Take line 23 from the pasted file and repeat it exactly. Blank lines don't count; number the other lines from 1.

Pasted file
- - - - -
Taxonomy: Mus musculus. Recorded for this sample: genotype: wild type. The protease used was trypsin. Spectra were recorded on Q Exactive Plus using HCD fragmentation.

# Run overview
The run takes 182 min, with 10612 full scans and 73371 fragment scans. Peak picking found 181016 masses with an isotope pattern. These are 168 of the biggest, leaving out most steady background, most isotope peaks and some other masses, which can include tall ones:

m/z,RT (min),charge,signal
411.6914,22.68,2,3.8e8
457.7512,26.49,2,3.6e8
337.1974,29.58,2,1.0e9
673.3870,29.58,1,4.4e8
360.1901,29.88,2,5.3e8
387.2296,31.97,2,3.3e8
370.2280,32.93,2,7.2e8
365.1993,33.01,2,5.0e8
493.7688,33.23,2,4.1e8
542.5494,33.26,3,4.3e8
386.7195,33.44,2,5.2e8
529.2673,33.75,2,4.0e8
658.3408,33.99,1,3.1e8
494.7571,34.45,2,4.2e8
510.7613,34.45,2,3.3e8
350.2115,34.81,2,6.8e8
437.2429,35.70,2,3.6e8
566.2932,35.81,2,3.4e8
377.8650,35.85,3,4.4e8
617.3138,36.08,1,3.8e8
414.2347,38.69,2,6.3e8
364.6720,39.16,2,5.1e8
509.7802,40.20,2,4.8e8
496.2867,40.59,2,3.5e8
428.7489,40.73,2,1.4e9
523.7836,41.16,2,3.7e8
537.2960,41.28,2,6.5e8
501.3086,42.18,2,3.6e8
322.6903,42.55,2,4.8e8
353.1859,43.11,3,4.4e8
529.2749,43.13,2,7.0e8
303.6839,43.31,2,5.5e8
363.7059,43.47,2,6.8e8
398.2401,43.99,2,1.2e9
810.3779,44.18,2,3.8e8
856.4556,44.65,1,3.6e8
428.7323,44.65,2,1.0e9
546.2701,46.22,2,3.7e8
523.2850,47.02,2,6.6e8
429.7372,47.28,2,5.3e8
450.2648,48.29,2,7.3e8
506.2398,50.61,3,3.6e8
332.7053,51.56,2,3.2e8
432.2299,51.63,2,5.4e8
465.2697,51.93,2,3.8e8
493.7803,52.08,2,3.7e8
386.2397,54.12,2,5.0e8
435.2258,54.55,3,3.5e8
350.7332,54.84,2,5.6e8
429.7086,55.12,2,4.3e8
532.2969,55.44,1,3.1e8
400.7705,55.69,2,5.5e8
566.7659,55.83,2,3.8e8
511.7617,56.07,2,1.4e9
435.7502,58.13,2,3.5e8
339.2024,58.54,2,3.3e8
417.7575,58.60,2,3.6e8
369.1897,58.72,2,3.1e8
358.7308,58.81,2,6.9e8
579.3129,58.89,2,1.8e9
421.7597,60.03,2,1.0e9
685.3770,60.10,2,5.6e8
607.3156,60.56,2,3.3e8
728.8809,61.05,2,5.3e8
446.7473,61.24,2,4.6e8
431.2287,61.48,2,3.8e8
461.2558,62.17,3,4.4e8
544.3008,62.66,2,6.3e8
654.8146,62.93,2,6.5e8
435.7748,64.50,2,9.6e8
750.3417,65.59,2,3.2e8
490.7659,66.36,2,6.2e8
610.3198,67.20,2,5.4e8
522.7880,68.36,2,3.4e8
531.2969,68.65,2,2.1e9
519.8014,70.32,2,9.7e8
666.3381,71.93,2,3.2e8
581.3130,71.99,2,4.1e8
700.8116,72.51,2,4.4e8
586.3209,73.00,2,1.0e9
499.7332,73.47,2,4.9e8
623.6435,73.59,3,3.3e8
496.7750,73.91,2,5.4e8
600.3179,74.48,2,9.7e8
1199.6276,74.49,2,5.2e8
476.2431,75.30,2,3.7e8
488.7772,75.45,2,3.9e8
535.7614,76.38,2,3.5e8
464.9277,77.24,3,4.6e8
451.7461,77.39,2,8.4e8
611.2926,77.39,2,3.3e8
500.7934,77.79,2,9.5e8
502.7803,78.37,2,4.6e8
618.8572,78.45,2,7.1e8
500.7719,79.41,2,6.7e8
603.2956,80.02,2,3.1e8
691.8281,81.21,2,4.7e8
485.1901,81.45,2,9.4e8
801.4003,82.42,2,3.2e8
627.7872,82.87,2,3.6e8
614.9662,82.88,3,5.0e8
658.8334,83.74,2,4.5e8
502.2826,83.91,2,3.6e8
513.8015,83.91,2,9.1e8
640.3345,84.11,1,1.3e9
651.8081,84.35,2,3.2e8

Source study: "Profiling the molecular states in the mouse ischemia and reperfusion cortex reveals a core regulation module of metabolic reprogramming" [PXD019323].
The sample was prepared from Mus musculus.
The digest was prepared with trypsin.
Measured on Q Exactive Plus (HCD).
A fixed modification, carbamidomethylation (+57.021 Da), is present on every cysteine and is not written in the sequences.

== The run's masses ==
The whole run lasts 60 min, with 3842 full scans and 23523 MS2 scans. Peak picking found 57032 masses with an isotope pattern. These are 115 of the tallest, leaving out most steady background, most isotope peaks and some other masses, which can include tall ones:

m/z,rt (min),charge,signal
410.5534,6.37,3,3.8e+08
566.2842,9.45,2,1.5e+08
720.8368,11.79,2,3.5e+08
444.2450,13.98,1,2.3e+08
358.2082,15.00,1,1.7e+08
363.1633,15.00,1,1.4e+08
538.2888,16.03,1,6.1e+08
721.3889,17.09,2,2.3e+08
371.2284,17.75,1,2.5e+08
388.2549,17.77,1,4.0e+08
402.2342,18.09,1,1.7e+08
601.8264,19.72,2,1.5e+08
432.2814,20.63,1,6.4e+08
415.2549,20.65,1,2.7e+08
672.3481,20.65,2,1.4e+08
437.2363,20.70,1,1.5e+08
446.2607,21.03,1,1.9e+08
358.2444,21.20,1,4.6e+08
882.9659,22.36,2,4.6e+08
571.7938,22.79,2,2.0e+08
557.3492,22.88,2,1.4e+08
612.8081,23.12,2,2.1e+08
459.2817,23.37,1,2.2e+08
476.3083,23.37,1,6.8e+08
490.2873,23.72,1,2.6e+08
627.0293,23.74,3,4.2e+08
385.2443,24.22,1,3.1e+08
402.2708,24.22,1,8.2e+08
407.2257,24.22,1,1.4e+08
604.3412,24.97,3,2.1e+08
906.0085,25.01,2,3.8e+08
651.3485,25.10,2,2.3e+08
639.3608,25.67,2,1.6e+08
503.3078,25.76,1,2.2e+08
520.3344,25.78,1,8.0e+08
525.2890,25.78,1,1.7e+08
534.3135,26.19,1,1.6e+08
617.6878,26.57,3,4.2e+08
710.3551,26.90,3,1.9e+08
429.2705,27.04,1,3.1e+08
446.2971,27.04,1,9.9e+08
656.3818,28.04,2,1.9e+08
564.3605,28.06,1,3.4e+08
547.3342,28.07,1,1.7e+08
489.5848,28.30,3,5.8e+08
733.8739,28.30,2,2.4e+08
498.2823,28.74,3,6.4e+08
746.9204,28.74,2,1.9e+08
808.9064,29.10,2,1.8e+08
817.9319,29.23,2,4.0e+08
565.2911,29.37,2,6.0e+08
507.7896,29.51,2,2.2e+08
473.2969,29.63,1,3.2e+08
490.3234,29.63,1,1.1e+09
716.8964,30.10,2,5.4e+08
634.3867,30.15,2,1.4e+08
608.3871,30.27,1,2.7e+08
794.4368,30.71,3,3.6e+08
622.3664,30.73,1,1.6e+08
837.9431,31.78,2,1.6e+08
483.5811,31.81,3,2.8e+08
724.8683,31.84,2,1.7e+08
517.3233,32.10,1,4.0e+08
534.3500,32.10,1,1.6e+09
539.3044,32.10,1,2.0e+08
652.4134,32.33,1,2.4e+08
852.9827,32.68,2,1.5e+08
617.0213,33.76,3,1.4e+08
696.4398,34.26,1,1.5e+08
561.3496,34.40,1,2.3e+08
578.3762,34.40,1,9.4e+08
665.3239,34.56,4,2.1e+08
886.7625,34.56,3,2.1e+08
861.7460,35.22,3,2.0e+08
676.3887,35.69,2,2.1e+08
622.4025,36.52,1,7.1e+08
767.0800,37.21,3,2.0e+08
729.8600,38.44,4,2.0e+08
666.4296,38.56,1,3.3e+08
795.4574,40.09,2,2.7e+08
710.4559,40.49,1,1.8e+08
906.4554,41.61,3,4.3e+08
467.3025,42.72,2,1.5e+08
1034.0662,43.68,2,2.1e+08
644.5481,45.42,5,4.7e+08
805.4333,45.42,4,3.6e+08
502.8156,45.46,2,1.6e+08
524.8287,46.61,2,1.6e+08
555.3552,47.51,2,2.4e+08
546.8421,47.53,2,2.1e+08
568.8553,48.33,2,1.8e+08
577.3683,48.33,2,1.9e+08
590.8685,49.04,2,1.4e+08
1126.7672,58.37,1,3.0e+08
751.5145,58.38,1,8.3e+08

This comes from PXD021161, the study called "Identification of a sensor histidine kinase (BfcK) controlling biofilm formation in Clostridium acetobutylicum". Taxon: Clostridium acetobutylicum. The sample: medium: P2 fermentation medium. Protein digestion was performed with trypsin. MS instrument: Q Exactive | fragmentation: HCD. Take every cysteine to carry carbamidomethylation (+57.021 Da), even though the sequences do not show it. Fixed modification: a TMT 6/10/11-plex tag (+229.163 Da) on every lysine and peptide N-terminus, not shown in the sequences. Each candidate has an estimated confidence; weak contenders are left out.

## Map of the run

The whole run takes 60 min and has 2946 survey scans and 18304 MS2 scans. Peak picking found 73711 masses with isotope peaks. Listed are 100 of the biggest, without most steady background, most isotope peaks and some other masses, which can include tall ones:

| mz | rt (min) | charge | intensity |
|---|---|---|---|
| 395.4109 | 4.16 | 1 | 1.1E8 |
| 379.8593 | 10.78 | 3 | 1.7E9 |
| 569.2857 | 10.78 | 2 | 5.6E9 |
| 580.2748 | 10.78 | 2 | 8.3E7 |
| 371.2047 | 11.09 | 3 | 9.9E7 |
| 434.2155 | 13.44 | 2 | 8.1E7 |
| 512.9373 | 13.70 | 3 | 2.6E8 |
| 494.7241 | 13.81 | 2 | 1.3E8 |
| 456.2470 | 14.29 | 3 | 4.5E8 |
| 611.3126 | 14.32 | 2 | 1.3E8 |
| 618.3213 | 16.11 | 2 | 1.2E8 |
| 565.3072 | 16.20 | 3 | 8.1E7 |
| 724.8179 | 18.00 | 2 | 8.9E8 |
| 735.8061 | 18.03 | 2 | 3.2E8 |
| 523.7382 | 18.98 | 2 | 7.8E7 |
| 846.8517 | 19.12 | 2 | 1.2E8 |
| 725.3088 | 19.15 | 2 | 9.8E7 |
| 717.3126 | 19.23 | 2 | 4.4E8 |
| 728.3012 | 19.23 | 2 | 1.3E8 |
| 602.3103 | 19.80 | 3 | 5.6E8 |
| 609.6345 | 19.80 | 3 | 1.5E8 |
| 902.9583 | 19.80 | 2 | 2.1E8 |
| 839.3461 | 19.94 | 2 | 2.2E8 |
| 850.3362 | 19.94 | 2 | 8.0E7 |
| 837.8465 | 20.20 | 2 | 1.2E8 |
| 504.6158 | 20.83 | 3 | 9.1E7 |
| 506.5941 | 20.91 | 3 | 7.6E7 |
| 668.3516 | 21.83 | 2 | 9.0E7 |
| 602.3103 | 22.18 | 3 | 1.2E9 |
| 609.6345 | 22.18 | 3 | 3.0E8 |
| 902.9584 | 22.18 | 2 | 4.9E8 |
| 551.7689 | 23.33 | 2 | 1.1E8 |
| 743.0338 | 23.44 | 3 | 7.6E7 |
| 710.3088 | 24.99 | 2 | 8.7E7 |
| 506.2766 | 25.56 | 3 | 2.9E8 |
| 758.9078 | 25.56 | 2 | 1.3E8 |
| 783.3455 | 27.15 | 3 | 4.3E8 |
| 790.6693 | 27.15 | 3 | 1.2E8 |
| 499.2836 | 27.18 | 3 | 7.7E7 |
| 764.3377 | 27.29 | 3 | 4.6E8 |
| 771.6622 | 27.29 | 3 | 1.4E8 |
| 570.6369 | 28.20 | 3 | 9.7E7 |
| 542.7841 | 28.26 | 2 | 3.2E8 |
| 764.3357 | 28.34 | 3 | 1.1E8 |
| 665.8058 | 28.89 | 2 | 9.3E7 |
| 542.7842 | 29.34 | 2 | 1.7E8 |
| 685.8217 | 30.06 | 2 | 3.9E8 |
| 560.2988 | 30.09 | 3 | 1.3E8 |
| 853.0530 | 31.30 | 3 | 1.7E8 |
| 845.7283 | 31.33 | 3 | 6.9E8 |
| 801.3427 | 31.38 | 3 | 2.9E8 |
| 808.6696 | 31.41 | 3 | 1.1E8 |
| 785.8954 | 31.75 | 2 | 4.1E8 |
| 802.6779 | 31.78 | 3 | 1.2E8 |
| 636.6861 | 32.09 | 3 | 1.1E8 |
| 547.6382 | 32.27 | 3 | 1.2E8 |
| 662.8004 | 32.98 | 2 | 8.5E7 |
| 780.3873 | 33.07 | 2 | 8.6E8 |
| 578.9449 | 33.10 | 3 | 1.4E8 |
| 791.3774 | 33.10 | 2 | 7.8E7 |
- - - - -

377.8650,35.85,3,4.4e8